Colour TEM of photoreceptor cells in snail retina

Colour TEM of photoreceptor cells in snail retina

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This image is part of the feature Snail's Alarm Clock

Credit: H. RAGUET/EURELIOS/SCIENCE PHOTO LIBRARY

Caption: Snail retina cells. Coloured transmission electron micrograph (TEM) of photoreceptor cells in the eye retina of a garden snail. At centre are two photo- receptor cells (yellow) surrounded by supportive cells (blue) and pigment granules (purple dots). Under light, pigment granules move to the centre of the retina enabling the snail eye to absorb light. Researchers B. Buisson & A.Blanc have shown that garden snail biorhythms are under the influ- ence of light. Snails rest by day & are active at night. Light acts on the snail eye which affects brain neurosecretions over 24 hours. These neuro- secretions pass from the brain at night to nerves, reaching muscles by day causing the snail to rest.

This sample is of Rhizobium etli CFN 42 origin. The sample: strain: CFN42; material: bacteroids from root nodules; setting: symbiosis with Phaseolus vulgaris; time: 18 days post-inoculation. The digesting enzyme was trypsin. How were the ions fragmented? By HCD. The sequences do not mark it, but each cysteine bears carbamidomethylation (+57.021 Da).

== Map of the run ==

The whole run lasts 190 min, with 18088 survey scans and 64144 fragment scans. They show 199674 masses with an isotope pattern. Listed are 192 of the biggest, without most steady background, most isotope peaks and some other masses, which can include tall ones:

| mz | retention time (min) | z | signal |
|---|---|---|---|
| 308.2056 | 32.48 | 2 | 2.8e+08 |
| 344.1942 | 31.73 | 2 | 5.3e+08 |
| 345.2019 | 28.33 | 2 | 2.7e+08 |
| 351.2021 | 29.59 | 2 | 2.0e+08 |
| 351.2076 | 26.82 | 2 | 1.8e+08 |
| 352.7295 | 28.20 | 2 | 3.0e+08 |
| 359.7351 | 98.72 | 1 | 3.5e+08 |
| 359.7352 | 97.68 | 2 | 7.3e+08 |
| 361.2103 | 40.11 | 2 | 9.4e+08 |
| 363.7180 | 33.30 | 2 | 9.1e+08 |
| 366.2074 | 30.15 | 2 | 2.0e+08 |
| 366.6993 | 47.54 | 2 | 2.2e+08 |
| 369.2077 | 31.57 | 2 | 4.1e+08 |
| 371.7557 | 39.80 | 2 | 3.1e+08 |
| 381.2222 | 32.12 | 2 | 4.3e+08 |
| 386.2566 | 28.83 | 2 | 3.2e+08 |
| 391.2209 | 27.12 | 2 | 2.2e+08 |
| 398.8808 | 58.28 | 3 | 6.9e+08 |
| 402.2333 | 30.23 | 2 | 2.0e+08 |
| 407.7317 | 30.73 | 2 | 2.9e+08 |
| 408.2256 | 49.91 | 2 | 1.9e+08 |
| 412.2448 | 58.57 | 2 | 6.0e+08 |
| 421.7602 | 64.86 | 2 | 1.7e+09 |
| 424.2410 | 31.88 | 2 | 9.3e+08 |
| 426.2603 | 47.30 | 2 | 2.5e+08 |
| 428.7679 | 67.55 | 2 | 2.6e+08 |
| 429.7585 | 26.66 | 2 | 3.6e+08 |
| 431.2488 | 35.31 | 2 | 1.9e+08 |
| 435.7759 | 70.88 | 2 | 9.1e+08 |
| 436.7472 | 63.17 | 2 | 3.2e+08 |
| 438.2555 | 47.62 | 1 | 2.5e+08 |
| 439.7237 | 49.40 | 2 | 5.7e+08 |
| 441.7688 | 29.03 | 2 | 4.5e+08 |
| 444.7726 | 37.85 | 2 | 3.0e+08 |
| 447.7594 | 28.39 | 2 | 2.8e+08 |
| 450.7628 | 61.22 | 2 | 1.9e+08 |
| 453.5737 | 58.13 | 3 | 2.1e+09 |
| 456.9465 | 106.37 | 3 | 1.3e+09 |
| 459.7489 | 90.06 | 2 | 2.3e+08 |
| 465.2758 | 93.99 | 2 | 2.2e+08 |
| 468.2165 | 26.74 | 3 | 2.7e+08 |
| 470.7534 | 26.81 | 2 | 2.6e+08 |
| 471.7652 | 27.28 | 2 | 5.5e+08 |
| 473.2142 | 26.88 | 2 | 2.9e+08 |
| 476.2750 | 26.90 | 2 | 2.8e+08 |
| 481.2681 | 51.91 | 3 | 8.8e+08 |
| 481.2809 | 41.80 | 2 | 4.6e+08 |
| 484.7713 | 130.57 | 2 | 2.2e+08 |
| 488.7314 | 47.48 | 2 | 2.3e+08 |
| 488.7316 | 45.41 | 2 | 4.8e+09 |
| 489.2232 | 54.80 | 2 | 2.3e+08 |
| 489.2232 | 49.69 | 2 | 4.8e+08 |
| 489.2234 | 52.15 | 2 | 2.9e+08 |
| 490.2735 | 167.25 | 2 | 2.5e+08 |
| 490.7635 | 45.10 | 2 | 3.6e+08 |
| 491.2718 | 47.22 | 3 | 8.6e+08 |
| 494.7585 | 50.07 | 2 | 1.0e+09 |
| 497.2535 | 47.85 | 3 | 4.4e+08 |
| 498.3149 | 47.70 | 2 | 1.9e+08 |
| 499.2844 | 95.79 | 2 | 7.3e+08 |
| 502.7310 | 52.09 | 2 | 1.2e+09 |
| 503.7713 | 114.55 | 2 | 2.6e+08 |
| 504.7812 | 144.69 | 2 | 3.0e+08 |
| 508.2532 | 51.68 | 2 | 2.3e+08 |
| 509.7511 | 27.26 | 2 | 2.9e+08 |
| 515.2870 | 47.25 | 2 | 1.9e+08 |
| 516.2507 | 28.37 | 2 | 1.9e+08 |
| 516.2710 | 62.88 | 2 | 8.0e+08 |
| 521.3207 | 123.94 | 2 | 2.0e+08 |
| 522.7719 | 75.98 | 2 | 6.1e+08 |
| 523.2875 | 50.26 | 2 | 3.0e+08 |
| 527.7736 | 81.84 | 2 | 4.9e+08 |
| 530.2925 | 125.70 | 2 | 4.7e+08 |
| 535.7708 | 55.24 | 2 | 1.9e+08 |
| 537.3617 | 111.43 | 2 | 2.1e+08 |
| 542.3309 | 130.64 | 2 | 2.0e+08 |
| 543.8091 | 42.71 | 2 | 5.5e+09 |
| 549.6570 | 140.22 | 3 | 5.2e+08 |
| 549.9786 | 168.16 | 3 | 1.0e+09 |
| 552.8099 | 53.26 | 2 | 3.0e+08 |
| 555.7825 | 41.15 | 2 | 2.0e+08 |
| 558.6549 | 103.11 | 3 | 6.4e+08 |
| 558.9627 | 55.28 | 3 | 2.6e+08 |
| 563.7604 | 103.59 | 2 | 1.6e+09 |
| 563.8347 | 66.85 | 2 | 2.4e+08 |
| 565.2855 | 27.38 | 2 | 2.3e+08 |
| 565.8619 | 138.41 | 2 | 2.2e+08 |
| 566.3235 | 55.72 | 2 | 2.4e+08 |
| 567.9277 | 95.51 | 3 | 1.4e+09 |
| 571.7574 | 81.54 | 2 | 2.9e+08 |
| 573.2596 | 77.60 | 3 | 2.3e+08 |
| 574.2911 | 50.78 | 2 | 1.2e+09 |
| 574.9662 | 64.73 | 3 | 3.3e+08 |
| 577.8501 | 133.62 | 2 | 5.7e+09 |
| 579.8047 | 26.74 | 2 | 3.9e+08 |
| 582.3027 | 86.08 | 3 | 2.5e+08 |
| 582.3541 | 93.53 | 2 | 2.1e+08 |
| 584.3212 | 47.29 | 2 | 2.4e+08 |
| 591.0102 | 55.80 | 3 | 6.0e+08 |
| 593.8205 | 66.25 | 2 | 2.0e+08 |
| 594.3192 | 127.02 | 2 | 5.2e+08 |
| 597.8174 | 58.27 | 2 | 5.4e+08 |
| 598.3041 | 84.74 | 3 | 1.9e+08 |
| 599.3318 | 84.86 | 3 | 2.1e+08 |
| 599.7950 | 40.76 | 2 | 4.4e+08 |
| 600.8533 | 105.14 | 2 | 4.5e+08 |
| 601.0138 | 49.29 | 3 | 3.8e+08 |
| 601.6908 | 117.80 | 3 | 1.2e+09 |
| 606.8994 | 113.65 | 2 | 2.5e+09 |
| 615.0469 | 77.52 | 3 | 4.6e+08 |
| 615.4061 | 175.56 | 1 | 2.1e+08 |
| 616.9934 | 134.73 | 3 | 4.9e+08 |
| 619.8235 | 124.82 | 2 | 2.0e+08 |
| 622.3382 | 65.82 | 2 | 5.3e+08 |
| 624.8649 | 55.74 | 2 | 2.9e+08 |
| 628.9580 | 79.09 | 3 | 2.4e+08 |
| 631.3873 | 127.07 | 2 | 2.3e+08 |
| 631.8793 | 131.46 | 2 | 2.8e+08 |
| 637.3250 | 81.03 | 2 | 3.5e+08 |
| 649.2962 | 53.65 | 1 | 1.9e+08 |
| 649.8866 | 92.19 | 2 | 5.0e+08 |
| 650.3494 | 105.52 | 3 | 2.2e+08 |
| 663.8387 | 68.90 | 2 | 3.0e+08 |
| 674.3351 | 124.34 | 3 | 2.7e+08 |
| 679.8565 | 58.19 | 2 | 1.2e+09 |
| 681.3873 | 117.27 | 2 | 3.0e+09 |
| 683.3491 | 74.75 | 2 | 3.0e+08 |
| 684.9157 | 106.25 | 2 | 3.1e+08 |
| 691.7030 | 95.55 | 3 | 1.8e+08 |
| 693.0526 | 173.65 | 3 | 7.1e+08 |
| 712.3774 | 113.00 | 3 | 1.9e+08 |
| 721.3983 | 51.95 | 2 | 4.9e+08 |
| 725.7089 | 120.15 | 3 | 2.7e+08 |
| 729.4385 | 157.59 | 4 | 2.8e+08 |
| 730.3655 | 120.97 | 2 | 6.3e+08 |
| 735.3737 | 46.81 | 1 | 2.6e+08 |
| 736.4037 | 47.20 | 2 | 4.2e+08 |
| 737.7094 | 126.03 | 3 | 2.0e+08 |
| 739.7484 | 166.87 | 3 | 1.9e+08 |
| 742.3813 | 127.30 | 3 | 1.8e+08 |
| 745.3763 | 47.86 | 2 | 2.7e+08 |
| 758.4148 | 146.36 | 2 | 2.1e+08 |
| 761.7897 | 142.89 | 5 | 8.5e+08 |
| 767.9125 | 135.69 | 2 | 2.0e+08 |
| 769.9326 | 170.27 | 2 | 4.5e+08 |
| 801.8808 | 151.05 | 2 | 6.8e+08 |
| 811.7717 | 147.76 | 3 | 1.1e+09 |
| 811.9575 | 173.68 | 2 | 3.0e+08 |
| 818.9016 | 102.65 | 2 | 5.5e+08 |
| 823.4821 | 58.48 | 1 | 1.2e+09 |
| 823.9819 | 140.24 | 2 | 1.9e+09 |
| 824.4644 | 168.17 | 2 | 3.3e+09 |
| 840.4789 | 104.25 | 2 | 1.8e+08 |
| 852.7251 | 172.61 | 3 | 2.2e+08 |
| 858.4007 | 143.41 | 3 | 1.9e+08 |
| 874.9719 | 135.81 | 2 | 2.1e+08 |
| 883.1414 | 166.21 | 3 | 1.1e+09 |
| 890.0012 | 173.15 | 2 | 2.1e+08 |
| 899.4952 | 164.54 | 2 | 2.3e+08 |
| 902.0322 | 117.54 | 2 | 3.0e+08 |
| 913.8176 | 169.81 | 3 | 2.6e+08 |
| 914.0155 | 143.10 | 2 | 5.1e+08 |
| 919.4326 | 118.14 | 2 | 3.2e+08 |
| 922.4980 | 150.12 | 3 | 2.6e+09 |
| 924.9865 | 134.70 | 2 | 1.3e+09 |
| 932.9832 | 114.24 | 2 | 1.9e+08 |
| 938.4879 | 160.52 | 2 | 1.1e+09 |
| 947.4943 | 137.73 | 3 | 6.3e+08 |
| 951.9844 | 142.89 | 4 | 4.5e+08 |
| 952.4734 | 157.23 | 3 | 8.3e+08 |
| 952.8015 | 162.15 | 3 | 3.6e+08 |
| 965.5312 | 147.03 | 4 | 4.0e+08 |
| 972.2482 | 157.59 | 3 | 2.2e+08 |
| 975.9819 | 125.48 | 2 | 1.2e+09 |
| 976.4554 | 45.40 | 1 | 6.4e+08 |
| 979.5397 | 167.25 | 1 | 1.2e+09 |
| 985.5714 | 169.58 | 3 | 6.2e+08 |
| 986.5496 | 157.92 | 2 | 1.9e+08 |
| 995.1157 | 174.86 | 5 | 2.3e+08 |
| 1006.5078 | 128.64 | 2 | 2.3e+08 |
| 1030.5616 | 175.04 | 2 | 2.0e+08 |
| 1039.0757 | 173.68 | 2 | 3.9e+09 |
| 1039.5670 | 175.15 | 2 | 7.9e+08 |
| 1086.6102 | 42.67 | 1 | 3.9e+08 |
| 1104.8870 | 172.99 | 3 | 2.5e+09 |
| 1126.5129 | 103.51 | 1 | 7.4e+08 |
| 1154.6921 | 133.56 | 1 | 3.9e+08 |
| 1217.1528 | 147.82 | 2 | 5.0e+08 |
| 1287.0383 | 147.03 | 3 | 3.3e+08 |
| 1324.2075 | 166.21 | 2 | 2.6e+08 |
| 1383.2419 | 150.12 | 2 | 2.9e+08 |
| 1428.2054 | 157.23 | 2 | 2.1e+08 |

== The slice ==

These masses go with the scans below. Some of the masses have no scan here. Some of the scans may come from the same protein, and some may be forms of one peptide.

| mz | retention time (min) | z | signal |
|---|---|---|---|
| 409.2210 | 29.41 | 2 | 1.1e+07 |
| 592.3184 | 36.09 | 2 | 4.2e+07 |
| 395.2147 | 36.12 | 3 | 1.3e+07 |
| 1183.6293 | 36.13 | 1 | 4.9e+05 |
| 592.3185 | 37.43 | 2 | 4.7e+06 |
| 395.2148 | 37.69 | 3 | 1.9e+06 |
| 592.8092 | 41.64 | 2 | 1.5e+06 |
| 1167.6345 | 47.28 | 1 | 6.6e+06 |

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Keywords: (a), anatomy, animal body, animal experiment, biological clock, biorhythm, chronobiology, circadian rhythm, eye, photoreceptors, retina, sight, snail, snail biorhythms, snail eye, snail research, snail retina, vision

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